lists  /  announce  owl-users  owl-dev  john-users  john-dev  passwdqc-users  yescrypt  popa3d-users  /  oss-security  kernel-hardening  musl  sabotage  tlsify  passwords  /  crypt-dev  xvendor  /  Bugtraq  Full-Disclosure  linux-kernel  linux-netdev  linux-ext4  linux-hardening  PHC 
Open Source and information security mailing list archives
Hash Suite: Windows password security audit tool. GUI, reports in PDF.
[<prev] [next>] [<thread-prev] [thread-next>] [day] [month] [year] [list]
Date:   Thu, 16 Jun 2022 09:12:37 -0700
From:   Linus Torvalds <>
To:     Matthew Wilcox <>
Cc:     "Jason A. Donenfeld" <>,
        Linux-MM <>,
        linux-xfs <>,,
        Linux Kernel Mailing List <>,
        Uladzislau Rezki <>,
        Kees Cook <>,
        Greg Kroah-Hartman <>,
        Joe Perches <>
Subject: Re: [PATCH] usercopy: use unsigned long instead of uintptr_t

On Thu, Jun 16, 2022 at 8:59 AM Linus Torvalds
<> wrote:
> So no. There is ABSOLUTELY ZERO reason to ever use 'uintptr_t' in the
> kernel. It's wrong. It's wrong *even* for actual user space interfaces
> where user space might use 'uintptr_t', because those need to be
> specific kernel types so that we control them (think for compat
> reasons etc).

Ok, so I wrote that just because that particular issue has happened
before with other types.

But then I actually grepped for uintptr_t use in the kernel.

And guess what you find when you do that?

You find

  #ifdef BINDER_IPC_32BIT
  typedef __u32 binder_size_t;
  typedef __u32 binder_uintptr_t;
  typedef __u64 binder_size_t;
  typedef __u64 binder_uintptr_t;

exactly because user space interfaces used this broken sh*t-for-brains
traditional model that we've done over and over, and that has been a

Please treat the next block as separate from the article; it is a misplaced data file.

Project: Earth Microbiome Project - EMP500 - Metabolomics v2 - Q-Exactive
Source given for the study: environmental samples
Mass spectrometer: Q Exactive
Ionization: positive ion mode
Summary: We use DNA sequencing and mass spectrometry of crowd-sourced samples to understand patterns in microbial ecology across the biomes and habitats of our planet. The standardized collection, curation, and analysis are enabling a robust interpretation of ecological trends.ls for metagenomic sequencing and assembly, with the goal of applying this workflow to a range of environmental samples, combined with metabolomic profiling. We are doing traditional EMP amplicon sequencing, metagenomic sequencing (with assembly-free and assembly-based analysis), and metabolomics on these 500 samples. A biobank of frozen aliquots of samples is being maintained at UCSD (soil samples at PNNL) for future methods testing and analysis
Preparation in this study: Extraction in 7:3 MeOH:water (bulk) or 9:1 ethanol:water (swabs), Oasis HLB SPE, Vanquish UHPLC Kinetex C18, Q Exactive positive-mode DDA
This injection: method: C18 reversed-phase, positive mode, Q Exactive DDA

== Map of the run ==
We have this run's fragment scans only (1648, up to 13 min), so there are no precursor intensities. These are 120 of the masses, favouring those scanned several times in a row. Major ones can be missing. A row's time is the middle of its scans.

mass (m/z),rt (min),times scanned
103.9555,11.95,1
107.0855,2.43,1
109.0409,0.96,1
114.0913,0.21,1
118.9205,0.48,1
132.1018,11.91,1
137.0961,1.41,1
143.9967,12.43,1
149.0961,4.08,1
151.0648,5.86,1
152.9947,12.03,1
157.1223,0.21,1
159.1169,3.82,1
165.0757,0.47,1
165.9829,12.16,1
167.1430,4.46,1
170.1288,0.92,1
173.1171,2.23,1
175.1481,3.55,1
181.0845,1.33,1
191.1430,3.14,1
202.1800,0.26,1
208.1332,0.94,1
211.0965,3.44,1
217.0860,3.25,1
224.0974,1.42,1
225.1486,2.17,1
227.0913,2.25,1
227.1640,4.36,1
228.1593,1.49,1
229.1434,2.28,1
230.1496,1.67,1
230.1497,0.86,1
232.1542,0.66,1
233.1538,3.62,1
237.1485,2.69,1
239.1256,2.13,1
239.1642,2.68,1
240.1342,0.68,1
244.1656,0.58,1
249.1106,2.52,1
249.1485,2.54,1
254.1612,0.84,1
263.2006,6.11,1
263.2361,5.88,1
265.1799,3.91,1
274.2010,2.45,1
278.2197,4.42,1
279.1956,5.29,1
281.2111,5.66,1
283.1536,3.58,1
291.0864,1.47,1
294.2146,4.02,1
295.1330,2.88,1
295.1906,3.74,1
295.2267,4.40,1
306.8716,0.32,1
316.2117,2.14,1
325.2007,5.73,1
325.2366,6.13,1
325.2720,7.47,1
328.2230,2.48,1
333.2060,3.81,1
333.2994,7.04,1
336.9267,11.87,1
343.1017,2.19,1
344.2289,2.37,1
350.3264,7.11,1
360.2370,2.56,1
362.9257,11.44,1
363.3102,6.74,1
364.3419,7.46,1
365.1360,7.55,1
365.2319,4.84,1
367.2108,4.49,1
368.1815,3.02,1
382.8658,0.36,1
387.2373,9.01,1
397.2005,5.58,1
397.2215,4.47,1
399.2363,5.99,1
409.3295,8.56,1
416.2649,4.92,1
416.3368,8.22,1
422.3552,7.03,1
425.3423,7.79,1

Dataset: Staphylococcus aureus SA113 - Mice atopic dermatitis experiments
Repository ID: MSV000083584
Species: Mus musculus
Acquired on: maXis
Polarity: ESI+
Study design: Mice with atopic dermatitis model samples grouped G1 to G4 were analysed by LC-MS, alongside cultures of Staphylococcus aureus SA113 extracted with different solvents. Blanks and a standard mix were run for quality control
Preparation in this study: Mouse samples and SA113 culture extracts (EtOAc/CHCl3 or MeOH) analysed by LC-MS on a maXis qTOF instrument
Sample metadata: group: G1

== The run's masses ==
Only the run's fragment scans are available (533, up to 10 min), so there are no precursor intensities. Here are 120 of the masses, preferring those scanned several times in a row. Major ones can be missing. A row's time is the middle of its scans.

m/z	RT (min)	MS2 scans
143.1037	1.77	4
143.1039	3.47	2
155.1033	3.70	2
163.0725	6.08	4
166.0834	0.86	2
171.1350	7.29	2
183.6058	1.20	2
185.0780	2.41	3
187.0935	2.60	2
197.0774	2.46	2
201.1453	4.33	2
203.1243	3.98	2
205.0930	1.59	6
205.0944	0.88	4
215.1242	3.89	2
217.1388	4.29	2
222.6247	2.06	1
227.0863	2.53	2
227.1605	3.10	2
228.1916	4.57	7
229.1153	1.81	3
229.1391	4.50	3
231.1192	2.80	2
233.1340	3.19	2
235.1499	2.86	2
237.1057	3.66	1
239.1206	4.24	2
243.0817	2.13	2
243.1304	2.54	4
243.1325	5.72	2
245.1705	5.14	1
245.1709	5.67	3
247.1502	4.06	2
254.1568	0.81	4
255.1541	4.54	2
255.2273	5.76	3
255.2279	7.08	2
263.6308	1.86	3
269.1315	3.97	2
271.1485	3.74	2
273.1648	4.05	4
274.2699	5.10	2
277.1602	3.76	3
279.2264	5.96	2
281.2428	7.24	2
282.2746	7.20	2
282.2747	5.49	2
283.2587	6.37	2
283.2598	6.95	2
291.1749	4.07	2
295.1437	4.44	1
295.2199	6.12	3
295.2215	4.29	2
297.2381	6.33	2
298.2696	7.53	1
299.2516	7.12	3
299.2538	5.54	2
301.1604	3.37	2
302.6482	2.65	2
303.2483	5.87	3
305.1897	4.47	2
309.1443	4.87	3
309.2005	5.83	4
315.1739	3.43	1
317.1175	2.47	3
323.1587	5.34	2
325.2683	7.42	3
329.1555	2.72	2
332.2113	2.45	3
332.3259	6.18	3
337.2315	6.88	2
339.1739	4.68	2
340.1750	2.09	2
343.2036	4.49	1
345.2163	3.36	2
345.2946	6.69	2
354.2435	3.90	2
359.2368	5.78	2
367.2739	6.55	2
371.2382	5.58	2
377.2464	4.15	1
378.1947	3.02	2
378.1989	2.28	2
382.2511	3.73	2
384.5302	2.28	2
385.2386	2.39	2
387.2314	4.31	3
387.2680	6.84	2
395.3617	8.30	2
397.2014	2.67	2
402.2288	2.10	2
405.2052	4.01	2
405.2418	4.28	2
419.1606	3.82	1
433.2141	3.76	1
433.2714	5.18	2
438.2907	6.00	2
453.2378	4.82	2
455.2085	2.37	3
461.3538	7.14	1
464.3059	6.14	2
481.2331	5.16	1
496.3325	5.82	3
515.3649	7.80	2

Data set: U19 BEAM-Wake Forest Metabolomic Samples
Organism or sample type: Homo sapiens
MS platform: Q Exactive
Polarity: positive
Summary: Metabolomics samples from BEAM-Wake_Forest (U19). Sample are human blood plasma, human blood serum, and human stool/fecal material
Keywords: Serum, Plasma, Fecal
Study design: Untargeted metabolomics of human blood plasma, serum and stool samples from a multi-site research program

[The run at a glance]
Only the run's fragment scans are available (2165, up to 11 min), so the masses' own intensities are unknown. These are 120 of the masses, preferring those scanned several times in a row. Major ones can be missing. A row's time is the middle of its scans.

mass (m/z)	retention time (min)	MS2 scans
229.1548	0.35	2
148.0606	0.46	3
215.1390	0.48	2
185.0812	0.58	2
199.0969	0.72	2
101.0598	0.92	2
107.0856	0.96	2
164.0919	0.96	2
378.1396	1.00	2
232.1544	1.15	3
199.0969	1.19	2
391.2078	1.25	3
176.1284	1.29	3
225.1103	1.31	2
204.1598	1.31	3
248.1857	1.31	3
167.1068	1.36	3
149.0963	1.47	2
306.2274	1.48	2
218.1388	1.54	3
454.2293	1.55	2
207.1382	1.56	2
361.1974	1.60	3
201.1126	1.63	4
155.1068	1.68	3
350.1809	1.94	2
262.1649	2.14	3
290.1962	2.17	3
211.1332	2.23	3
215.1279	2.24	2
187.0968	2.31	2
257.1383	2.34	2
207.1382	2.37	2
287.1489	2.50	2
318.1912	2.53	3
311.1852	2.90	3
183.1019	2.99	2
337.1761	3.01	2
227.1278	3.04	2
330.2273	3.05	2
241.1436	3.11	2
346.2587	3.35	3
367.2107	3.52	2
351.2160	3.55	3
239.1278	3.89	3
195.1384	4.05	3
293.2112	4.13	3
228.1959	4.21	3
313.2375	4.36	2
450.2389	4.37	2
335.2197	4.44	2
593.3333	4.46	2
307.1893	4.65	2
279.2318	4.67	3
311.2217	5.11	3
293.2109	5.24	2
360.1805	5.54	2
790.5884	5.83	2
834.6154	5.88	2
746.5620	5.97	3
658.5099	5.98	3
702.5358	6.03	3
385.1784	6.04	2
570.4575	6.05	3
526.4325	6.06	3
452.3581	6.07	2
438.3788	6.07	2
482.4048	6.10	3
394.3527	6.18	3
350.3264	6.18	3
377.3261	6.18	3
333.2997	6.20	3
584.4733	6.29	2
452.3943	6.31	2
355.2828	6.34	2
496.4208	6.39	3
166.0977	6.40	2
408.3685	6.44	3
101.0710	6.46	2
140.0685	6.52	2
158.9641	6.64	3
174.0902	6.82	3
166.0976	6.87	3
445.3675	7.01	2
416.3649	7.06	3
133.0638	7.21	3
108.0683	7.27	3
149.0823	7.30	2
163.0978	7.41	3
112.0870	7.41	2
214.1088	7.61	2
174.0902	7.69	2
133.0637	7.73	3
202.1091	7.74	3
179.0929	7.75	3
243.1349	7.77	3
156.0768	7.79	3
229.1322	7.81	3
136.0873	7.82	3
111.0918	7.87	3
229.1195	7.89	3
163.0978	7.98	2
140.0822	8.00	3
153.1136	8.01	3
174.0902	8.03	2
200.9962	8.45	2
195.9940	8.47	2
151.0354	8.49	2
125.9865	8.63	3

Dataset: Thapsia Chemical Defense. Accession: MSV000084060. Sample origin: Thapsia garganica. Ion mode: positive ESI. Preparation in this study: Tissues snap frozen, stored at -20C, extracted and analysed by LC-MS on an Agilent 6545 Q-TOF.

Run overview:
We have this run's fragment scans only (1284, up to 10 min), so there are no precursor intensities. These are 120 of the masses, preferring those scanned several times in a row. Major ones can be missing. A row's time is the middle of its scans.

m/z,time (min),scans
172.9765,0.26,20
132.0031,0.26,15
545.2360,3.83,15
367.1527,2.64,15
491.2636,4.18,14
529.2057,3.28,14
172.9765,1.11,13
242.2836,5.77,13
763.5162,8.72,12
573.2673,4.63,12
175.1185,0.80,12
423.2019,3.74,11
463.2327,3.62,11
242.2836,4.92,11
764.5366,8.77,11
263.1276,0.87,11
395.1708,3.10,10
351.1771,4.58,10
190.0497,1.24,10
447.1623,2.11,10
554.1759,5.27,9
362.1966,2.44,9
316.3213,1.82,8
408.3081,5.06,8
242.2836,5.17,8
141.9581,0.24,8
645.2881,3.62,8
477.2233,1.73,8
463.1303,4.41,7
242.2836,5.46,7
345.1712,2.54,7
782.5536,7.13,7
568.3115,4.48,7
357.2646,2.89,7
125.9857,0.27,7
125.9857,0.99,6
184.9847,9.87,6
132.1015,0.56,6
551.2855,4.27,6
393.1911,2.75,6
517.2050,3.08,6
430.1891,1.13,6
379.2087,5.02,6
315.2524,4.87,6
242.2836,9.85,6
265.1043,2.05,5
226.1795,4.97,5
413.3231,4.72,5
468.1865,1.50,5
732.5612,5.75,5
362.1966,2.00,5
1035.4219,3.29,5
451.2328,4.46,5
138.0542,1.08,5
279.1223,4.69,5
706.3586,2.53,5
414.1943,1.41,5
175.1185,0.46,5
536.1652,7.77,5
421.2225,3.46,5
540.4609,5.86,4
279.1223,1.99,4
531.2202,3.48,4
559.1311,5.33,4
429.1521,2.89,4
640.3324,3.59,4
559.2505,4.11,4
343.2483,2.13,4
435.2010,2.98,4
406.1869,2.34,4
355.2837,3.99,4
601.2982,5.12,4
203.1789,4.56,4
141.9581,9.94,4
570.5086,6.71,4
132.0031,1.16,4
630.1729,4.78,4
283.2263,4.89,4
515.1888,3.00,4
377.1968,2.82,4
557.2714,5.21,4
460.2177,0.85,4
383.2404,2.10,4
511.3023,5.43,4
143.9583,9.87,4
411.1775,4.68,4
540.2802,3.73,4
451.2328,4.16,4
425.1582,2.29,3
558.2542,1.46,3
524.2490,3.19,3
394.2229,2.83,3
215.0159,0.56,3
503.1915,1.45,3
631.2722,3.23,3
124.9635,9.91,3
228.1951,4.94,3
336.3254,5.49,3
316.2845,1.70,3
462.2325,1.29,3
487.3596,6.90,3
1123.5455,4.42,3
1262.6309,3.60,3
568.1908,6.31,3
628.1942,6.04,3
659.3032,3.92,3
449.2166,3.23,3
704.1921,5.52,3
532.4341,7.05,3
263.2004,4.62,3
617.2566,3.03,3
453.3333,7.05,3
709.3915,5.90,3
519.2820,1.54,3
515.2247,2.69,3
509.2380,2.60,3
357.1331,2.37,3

big mistake.

We have similar mistakes in things like 'off_t', where we have a
mishmash of different versions (off_t, loff_t, __kernel_loff_t,
compat_loff_t) and several duplicate interfaces due to that.

The drm people (who end up having had more of this kind of stuff than
most) actually learnt their lesson, and made things be fixed-size.
We've done that in some other places too. It turns out that "u64" is a
fairly good type, but even *that* has caused problems, because we
really should have had a special "naturally aligned" version of it so
that you don't get the odd alignment issues (x86-32: 'u64' is 4-byte
aligned. m68k: u64 is 2-byte aligned).

So yeah. size_t and uintptr_t are both disasters in the kernel.

size_t we just have to live with. But that doesn't mean we want to
deal with uintptr_t.

Another issue is that we can't always control where user space defines
their types. Which is why we really don't want to use POSIX namespace
types in any interfaces anyway. It turns out that "u8..u64" are great
types, and adding two underscores to them for the uapi headers is
simple and straightforward enough.

Because using other types ends up being really nasty from a namespace
and "core compiler header files declare them in compiler-specific
places" etc. Sometimes they are literally hardcoded *inside* the
compiler (size_t being that kind of type).

Anyway, that's more of an explanation of why the whole "just use the
standard types" is simply NOT a good argument at all. We end up often
having to actively avoid them, and the ones we do use are very *very*
core and traditional

So the whole "just use the standard type" _sounds_ sane. But it really
isn't, and has some real issues, and we actively avoid it for good


Powered by blists - more mailing lists